Considered by his contemporaries as “the bravest of the brave war correspondents” of World War II, journalist and author Richard Tregaskis risked his life on countless occasions to bring the brutal realities of combat to light for Americans on the home front. Now, his story is available in a new book Richard Tregaskis: Reporting under Fire from Guadalcanal to Vietnam, published by the University of New Mexico Press's High Road Books.
Doolittle Raid, the Battle of Midway, Guadalcanal, the invasion of Sicily and Italy, fighting in France and Germany, and B-29 bombing missions over Japan. He did all of this while suffering from a potentially fatal illness, diabetes.
Although the tall, gangly reporter had been lucky to escape from Guadalcanal unharmed, producing the classic Guadalcanal Diary in the process, his luck ran out on a hill in Italy. Shrapnel from a German shell pierced Tregaskis’s helmet, leaving him gravely wounded. He spent the next several months re-learning how to speak by reciting poetry, returning to action with a metal plate in his head covering a hole in his skull.
Tregaskis eventually returned to the Pacific on a B-29 bomber, following its crew into battle for a series of articles he wrote for the Saturday Evening Post. In accepting his assignment, Tregaskis, when asked by his editor if he really wanted to go, responded, “I don’t want to, but I think I ought to go.” According to the Post, “ought to go” had been Tregaskis’s first commandment “ever since he began chasing the war, three months after Pearl Harbor.”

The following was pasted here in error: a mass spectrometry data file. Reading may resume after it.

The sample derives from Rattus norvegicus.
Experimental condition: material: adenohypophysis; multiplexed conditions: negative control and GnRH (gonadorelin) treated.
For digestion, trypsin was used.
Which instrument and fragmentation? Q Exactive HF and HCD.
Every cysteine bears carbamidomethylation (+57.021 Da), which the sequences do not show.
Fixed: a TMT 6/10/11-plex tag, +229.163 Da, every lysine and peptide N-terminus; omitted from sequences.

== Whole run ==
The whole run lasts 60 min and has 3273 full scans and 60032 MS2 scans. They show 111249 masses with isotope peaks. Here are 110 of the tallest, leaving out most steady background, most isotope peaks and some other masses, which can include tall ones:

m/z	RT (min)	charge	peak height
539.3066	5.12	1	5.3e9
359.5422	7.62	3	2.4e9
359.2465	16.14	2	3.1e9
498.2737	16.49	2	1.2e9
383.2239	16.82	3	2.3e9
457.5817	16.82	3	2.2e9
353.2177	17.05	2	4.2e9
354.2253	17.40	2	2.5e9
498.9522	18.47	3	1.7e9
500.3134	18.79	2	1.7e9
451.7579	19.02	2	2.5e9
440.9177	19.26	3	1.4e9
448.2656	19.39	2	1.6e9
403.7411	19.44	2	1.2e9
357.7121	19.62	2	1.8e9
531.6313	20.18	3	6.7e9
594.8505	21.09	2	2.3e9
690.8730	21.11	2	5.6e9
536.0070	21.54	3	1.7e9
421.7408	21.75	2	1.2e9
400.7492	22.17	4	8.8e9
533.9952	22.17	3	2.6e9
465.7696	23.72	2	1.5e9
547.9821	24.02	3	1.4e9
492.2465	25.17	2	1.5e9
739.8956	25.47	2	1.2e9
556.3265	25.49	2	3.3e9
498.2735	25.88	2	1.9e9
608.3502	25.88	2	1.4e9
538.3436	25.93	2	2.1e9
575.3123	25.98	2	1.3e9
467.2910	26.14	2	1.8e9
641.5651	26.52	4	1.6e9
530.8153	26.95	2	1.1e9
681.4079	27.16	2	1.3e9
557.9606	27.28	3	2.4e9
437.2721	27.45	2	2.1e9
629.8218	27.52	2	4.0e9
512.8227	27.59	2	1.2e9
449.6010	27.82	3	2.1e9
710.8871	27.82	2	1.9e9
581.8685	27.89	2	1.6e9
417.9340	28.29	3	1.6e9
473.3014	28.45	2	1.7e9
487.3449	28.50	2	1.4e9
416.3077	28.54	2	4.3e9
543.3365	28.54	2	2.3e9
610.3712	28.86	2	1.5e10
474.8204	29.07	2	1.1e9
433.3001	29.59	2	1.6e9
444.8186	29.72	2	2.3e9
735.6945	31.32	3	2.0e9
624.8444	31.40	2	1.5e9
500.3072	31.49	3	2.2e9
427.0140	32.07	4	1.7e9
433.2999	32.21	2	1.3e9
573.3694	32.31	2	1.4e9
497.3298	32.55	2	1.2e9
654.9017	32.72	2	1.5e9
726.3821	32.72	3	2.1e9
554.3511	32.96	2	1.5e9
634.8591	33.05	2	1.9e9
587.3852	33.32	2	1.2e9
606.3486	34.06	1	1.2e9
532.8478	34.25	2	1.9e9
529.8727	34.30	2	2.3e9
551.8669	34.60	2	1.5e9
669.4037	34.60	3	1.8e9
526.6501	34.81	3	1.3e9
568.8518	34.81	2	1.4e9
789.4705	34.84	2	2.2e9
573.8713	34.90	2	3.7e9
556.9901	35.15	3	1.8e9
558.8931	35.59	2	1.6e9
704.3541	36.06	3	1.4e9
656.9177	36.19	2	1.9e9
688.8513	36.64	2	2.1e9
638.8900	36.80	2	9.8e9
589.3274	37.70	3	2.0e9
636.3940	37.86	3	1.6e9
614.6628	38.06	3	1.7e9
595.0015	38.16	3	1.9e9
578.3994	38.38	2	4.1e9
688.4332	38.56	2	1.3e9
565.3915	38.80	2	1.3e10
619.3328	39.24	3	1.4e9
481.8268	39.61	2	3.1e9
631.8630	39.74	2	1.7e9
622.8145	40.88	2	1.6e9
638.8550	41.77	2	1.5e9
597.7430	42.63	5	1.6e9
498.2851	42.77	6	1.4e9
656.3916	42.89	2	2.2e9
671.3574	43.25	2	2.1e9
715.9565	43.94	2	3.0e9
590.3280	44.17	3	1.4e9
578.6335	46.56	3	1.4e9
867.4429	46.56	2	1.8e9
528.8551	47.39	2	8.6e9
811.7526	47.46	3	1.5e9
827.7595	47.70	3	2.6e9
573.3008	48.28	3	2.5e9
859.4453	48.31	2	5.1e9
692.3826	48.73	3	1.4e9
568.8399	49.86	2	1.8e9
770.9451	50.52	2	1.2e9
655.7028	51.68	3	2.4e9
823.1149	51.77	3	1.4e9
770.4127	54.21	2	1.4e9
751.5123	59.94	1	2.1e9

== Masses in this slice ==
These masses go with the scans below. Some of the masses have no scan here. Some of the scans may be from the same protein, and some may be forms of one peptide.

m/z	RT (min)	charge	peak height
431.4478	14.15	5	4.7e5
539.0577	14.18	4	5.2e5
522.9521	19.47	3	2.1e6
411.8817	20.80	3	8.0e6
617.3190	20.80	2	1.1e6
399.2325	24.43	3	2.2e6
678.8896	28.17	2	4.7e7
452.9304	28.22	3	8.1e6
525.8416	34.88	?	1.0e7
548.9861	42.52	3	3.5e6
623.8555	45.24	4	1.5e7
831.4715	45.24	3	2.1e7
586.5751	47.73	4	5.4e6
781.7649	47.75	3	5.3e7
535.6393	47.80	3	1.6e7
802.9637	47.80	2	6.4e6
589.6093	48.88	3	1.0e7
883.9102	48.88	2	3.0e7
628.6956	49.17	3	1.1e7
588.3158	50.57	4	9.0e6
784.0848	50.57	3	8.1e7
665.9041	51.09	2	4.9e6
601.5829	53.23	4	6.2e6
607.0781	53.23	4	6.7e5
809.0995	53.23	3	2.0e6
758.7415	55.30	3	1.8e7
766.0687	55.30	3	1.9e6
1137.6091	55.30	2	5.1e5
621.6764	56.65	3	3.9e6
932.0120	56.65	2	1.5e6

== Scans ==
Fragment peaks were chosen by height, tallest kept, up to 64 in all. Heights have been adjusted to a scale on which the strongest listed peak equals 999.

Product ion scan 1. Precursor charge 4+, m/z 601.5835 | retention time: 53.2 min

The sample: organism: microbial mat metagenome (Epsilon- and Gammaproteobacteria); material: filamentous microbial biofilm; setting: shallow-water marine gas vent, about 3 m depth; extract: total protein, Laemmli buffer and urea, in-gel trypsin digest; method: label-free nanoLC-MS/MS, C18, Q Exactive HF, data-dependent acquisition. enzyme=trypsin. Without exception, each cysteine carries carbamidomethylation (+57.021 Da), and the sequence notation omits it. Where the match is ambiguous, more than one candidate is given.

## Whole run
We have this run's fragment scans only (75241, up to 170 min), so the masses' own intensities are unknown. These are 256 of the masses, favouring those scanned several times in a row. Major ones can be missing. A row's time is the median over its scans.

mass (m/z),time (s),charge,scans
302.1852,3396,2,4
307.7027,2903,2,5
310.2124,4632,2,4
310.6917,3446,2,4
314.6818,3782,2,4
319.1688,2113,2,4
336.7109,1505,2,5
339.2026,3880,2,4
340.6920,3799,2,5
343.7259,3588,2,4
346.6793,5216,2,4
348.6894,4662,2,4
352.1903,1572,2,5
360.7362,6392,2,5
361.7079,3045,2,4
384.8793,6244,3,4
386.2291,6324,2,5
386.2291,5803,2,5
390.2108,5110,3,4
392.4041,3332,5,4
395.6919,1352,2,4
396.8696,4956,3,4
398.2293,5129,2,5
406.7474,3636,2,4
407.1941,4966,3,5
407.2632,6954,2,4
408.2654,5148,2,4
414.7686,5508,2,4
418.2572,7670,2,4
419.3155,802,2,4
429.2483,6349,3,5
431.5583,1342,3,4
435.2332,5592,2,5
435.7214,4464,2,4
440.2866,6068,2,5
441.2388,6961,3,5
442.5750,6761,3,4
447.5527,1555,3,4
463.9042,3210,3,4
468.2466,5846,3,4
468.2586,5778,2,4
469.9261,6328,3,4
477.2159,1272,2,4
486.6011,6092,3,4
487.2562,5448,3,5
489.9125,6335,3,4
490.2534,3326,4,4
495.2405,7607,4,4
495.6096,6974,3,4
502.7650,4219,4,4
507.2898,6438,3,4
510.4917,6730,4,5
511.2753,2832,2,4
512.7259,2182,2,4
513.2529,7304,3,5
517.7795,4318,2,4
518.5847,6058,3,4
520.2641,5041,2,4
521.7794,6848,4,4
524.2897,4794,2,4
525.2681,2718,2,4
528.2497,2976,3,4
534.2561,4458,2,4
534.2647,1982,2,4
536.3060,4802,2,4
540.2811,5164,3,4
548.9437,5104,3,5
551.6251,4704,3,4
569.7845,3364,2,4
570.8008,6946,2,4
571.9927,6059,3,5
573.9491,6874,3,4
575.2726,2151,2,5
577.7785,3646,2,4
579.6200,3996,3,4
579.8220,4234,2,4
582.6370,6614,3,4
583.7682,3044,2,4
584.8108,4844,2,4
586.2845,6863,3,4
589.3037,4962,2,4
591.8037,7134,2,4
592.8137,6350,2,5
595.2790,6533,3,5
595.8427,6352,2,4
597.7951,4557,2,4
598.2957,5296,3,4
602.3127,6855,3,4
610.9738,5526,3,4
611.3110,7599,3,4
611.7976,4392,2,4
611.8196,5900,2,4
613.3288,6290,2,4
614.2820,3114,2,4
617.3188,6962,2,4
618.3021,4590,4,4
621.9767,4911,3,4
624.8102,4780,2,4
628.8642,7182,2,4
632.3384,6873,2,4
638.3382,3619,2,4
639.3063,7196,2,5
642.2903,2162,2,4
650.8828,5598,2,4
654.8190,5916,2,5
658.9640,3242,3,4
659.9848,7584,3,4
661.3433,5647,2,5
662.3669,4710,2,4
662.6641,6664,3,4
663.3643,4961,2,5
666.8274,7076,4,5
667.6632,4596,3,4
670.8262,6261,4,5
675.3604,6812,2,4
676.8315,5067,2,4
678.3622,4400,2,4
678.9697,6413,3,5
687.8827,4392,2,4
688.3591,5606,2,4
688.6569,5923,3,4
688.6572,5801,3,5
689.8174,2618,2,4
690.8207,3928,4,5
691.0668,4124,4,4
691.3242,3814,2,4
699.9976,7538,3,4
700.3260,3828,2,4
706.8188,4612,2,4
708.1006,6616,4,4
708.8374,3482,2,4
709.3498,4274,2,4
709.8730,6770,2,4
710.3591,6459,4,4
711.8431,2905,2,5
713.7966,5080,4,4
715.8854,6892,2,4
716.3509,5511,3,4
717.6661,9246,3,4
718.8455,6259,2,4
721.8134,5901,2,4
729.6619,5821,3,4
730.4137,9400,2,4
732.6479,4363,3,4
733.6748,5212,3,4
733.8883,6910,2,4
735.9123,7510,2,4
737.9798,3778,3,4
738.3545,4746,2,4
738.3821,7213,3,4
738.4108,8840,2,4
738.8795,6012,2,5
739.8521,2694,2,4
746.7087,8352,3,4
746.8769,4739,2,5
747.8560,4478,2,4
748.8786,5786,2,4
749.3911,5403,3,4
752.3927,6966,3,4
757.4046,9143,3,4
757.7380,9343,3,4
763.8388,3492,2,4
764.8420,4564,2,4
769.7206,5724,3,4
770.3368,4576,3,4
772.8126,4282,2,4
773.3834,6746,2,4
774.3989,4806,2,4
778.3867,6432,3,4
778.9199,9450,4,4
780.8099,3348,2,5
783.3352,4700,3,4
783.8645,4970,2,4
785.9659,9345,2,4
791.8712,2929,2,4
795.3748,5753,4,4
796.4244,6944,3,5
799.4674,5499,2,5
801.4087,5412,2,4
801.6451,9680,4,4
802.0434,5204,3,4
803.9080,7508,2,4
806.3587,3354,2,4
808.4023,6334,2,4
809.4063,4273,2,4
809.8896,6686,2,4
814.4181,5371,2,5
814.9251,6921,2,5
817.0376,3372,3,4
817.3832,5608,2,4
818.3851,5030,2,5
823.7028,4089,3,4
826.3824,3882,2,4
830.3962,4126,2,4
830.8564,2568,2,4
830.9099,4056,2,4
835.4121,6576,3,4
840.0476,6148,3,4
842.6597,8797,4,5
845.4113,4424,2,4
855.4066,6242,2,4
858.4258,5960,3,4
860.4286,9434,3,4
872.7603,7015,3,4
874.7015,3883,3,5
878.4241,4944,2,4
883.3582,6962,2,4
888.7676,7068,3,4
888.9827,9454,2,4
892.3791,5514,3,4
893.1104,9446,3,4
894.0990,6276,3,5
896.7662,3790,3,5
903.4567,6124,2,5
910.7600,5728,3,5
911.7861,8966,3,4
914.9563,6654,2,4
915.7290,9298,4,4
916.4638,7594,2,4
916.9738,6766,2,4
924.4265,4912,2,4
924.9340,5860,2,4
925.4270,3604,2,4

Author/ex-journalist Ray Boomhower’s riveting new biography of war correspondent Richard Tregaskis embeds the reader in the battles that Tregaskis covered. Tregaskis was the eyes and voice of the “everyman” soldier, sailor, aviator, and marine to the world. Boomhower’s well-rounded presentation of the author of Guadalcanal Diary, Invasion Diary, Vietnam Diary, and many other best sellers of the time presents a portrait of a man of courage, sensitivity, and intensity, while very much human and flawed.
Tregaskis later reported on Cold War conflicts in China, Korea, and Vietnam. In 1964 the Overseas Press Club recognized his first-person reporting under hazardous circumstances by awarding him its George Polk Award for his book Vietnam Diary. Boomhower’s book is the first to tell Tregaskis's gripping life story, concentrating on his intrepid reporting experiences during various wars, and his fascination with combat and its effect on the men who fought it